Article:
Pre-Calculus, Calculus, and Beyond
About this Title
Hung-Hsi Wu, University of California, Berkeley, CA
Publication: AMS Non-Series Monographs
Publication Year: 2020; Volume 133
ISBNs: 978-1-4704-5677-1 (print); 978-1-4704-6006-8 (online)
This is the last of three volumes that, together, give an exposition of the mathematics of grades 9–12 that is simultaneously mathematically correct and grade-level appropriate. The volumes are consistent with CCSSM (Common Core State Standards for Mathematics) and aim at presenting the mathematics of K–12 as a totally transparent subject.
This volume distinguishes itself from others of the same genre in getting the mathematics right. In trigonometry, this volume makes explicit the fact that the trigonometric functions cannot even be defined without the theory of similar triangles. It also provides details for extending the domain of definition of sine and cosine to all real numbers. It explains as well why radians should be used for angle measurements and gives a proof of the conversion formulas between degrees and radians.
In calculus, this volume pares the technicalities concerning limits down to the essential minimum to make the proofs of basic facts about differentiation and integration both correct and accessible to school teachers and educators; the exposition may also benefit beginning math majors who are learning to write proofs. An added bonus is a correct proof that one can get a repeating decimal equal to a given fraction by the “long division” of the numerator by the denominator. This proof attends to all three things all at once: what an infinite decimal is, why it is equal to the fraction, and how long division enters the picture.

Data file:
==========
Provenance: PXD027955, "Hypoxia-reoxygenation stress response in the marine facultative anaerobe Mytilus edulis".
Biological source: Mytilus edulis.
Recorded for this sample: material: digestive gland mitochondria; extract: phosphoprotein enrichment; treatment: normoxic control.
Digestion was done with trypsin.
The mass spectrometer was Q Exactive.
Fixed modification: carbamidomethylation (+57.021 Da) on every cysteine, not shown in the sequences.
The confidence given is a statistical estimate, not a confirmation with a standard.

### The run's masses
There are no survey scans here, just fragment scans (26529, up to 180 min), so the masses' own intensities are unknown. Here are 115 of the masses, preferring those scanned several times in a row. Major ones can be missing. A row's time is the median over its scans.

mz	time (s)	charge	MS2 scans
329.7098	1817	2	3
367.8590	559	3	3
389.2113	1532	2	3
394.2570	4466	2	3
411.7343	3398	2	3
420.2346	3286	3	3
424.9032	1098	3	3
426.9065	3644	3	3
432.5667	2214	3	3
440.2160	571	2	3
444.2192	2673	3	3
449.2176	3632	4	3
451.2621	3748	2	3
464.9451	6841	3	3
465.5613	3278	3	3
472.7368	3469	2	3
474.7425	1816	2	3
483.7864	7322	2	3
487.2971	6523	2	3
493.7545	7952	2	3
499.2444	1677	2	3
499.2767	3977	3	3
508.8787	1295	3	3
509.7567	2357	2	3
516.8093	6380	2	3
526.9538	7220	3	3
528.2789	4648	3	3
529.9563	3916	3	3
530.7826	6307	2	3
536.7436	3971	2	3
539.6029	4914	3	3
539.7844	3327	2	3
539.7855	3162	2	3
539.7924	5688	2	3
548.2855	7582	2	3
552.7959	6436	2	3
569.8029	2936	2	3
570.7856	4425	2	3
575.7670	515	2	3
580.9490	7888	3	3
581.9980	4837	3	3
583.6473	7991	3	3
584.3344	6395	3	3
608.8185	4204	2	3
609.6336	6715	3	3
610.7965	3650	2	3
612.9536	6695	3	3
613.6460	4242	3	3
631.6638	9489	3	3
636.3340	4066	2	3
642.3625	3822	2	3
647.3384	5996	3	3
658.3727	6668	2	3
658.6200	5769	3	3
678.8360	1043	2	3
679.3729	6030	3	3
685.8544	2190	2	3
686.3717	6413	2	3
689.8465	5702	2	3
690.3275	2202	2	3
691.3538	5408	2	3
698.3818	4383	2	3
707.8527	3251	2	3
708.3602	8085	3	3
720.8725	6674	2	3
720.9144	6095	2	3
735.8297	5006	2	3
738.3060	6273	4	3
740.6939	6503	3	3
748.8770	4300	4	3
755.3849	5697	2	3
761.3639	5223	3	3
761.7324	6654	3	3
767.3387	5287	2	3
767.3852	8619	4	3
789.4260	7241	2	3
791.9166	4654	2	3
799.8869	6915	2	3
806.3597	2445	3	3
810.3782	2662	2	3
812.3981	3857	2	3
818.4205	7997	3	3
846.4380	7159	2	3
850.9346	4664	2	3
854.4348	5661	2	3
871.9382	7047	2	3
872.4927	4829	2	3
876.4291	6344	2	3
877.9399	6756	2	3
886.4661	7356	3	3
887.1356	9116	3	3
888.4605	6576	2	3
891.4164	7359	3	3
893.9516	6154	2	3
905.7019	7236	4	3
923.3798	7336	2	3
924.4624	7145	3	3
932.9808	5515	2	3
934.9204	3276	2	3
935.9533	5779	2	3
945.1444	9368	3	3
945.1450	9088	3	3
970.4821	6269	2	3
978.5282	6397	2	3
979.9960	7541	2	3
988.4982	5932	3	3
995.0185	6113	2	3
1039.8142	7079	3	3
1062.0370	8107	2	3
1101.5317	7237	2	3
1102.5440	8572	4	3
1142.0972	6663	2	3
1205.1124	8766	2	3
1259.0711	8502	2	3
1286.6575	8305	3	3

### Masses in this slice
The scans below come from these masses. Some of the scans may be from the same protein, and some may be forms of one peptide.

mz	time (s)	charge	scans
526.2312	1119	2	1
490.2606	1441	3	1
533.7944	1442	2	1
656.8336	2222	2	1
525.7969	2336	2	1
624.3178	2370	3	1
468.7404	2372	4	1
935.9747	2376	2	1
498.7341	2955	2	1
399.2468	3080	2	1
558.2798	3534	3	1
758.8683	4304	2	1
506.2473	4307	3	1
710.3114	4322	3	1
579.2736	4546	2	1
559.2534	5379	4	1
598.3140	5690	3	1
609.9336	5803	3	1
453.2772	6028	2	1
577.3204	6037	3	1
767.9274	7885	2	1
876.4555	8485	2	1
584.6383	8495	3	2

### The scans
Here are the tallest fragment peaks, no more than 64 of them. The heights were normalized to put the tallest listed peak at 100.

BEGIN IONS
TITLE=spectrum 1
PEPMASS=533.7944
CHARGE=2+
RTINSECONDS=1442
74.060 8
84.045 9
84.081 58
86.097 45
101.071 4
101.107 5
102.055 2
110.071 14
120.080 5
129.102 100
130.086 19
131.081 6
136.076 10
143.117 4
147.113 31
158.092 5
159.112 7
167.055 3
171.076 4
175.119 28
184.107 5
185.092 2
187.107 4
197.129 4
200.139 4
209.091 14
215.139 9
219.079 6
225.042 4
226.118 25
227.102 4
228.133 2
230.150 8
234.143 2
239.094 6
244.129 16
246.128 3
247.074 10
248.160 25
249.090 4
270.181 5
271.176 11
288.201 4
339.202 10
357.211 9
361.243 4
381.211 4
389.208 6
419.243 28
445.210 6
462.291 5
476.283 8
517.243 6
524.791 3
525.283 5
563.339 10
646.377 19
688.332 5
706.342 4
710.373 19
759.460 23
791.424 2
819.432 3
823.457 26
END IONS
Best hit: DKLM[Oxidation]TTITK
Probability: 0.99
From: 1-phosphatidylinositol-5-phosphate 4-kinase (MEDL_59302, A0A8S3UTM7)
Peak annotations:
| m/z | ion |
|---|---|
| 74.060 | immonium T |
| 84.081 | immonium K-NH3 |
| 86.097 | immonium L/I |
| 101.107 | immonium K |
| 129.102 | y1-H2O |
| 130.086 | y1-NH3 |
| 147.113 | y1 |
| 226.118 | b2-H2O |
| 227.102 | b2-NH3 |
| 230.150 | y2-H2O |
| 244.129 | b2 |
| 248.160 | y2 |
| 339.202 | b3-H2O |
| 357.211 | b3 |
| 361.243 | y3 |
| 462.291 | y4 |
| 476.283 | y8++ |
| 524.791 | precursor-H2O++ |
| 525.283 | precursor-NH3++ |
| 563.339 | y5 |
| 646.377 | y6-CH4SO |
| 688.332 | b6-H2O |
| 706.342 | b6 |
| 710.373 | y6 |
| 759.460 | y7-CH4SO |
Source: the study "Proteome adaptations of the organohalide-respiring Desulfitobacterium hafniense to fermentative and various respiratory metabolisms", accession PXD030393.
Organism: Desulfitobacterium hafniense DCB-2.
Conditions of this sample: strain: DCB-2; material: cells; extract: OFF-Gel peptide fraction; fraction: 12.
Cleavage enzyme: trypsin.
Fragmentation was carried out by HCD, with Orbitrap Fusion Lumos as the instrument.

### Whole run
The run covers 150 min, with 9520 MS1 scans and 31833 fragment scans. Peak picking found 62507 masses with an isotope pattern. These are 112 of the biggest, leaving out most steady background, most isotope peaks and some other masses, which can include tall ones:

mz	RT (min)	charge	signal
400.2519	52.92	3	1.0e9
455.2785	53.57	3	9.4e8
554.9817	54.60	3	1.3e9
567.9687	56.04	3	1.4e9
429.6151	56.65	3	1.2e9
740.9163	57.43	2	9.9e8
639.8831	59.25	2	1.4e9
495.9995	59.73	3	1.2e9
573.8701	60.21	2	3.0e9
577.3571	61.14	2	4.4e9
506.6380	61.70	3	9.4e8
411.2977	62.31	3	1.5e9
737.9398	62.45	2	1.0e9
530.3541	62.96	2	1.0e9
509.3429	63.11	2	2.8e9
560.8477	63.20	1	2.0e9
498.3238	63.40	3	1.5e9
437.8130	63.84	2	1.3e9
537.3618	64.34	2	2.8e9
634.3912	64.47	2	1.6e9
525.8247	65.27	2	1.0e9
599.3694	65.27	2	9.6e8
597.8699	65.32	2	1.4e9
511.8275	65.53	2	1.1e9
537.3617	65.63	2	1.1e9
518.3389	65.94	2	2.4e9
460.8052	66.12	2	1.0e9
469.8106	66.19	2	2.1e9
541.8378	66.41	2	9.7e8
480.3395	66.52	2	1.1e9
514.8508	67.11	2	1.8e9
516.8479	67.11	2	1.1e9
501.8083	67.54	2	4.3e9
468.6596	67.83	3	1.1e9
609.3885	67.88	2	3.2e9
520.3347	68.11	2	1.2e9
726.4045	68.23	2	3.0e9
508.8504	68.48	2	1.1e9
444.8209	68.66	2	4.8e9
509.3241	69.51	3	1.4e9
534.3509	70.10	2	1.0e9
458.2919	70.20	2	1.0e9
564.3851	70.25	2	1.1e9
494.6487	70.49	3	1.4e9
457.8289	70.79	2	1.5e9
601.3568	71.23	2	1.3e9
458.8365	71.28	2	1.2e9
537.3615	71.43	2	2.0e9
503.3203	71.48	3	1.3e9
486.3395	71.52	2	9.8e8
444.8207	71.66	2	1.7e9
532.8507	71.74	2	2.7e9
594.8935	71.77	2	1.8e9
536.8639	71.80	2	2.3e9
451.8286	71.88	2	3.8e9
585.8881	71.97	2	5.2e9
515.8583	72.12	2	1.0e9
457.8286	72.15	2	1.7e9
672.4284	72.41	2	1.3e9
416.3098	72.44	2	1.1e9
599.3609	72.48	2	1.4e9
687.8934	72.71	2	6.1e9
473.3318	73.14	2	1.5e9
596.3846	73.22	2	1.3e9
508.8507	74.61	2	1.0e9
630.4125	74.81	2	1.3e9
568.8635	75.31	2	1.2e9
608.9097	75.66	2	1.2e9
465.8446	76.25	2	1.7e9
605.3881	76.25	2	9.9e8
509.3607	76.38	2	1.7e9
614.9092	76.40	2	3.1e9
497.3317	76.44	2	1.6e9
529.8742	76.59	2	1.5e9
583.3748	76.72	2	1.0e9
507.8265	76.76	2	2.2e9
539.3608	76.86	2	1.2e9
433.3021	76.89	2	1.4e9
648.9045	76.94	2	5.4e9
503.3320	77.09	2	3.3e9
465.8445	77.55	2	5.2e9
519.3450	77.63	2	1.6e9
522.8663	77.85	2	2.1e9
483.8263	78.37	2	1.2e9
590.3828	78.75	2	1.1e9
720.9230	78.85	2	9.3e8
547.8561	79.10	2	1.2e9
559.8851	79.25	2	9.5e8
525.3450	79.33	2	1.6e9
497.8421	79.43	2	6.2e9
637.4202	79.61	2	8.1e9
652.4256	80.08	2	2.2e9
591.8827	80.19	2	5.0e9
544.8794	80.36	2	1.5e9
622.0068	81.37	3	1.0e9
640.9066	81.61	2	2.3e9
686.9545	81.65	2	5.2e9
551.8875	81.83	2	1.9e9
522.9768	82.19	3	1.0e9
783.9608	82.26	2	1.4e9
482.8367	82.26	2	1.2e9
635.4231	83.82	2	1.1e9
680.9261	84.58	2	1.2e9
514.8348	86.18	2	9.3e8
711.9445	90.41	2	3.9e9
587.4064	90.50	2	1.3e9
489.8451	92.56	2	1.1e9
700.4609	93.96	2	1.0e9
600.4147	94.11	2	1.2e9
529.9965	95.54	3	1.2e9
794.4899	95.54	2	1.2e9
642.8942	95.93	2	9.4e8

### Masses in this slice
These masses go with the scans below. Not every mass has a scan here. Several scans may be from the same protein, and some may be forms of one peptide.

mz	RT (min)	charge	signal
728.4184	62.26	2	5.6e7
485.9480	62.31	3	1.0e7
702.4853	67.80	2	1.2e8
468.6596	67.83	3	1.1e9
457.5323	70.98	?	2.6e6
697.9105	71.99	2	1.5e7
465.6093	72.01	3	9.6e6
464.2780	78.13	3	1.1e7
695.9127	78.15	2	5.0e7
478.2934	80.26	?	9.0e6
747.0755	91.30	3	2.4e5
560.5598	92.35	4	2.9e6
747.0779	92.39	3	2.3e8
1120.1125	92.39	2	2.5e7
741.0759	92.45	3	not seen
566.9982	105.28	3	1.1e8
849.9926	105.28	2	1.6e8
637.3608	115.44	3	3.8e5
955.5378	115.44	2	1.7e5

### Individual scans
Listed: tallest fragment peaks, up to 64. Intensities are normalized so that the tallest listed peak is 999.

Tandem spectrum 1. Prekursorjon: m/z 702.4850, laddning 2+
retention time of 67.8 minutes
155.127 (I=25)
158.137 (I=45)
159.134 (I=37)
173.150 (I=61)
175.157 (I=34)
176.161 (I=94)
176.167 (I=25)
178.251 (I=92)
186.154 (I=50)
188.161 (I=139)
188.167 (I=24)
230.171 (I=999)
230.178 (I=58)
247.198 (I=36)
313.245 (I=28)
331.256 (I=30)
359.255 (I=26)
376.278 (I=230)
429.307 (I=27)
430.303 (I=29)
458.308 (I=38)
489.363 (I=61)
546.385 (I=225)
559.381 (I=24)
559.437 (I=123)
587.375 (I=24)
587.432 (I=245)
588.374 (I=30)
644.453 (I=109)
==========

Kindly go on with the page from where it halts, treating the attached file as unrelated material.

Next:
This book should be useful for current and future teachers of K–12 mathematics, as well as for some high school students and for education professionals.
Teachers of middle school mathematics; students and professionals interested in mathematical education.
Table of Contents
- The concept of limit
- The decimal expansion of a number
- Length and area
- 3-Dimensional geometry and volume
- Derivatives and integrals
- Exponents and logarithms, revisited
- Appendix: Facts from the companion volumes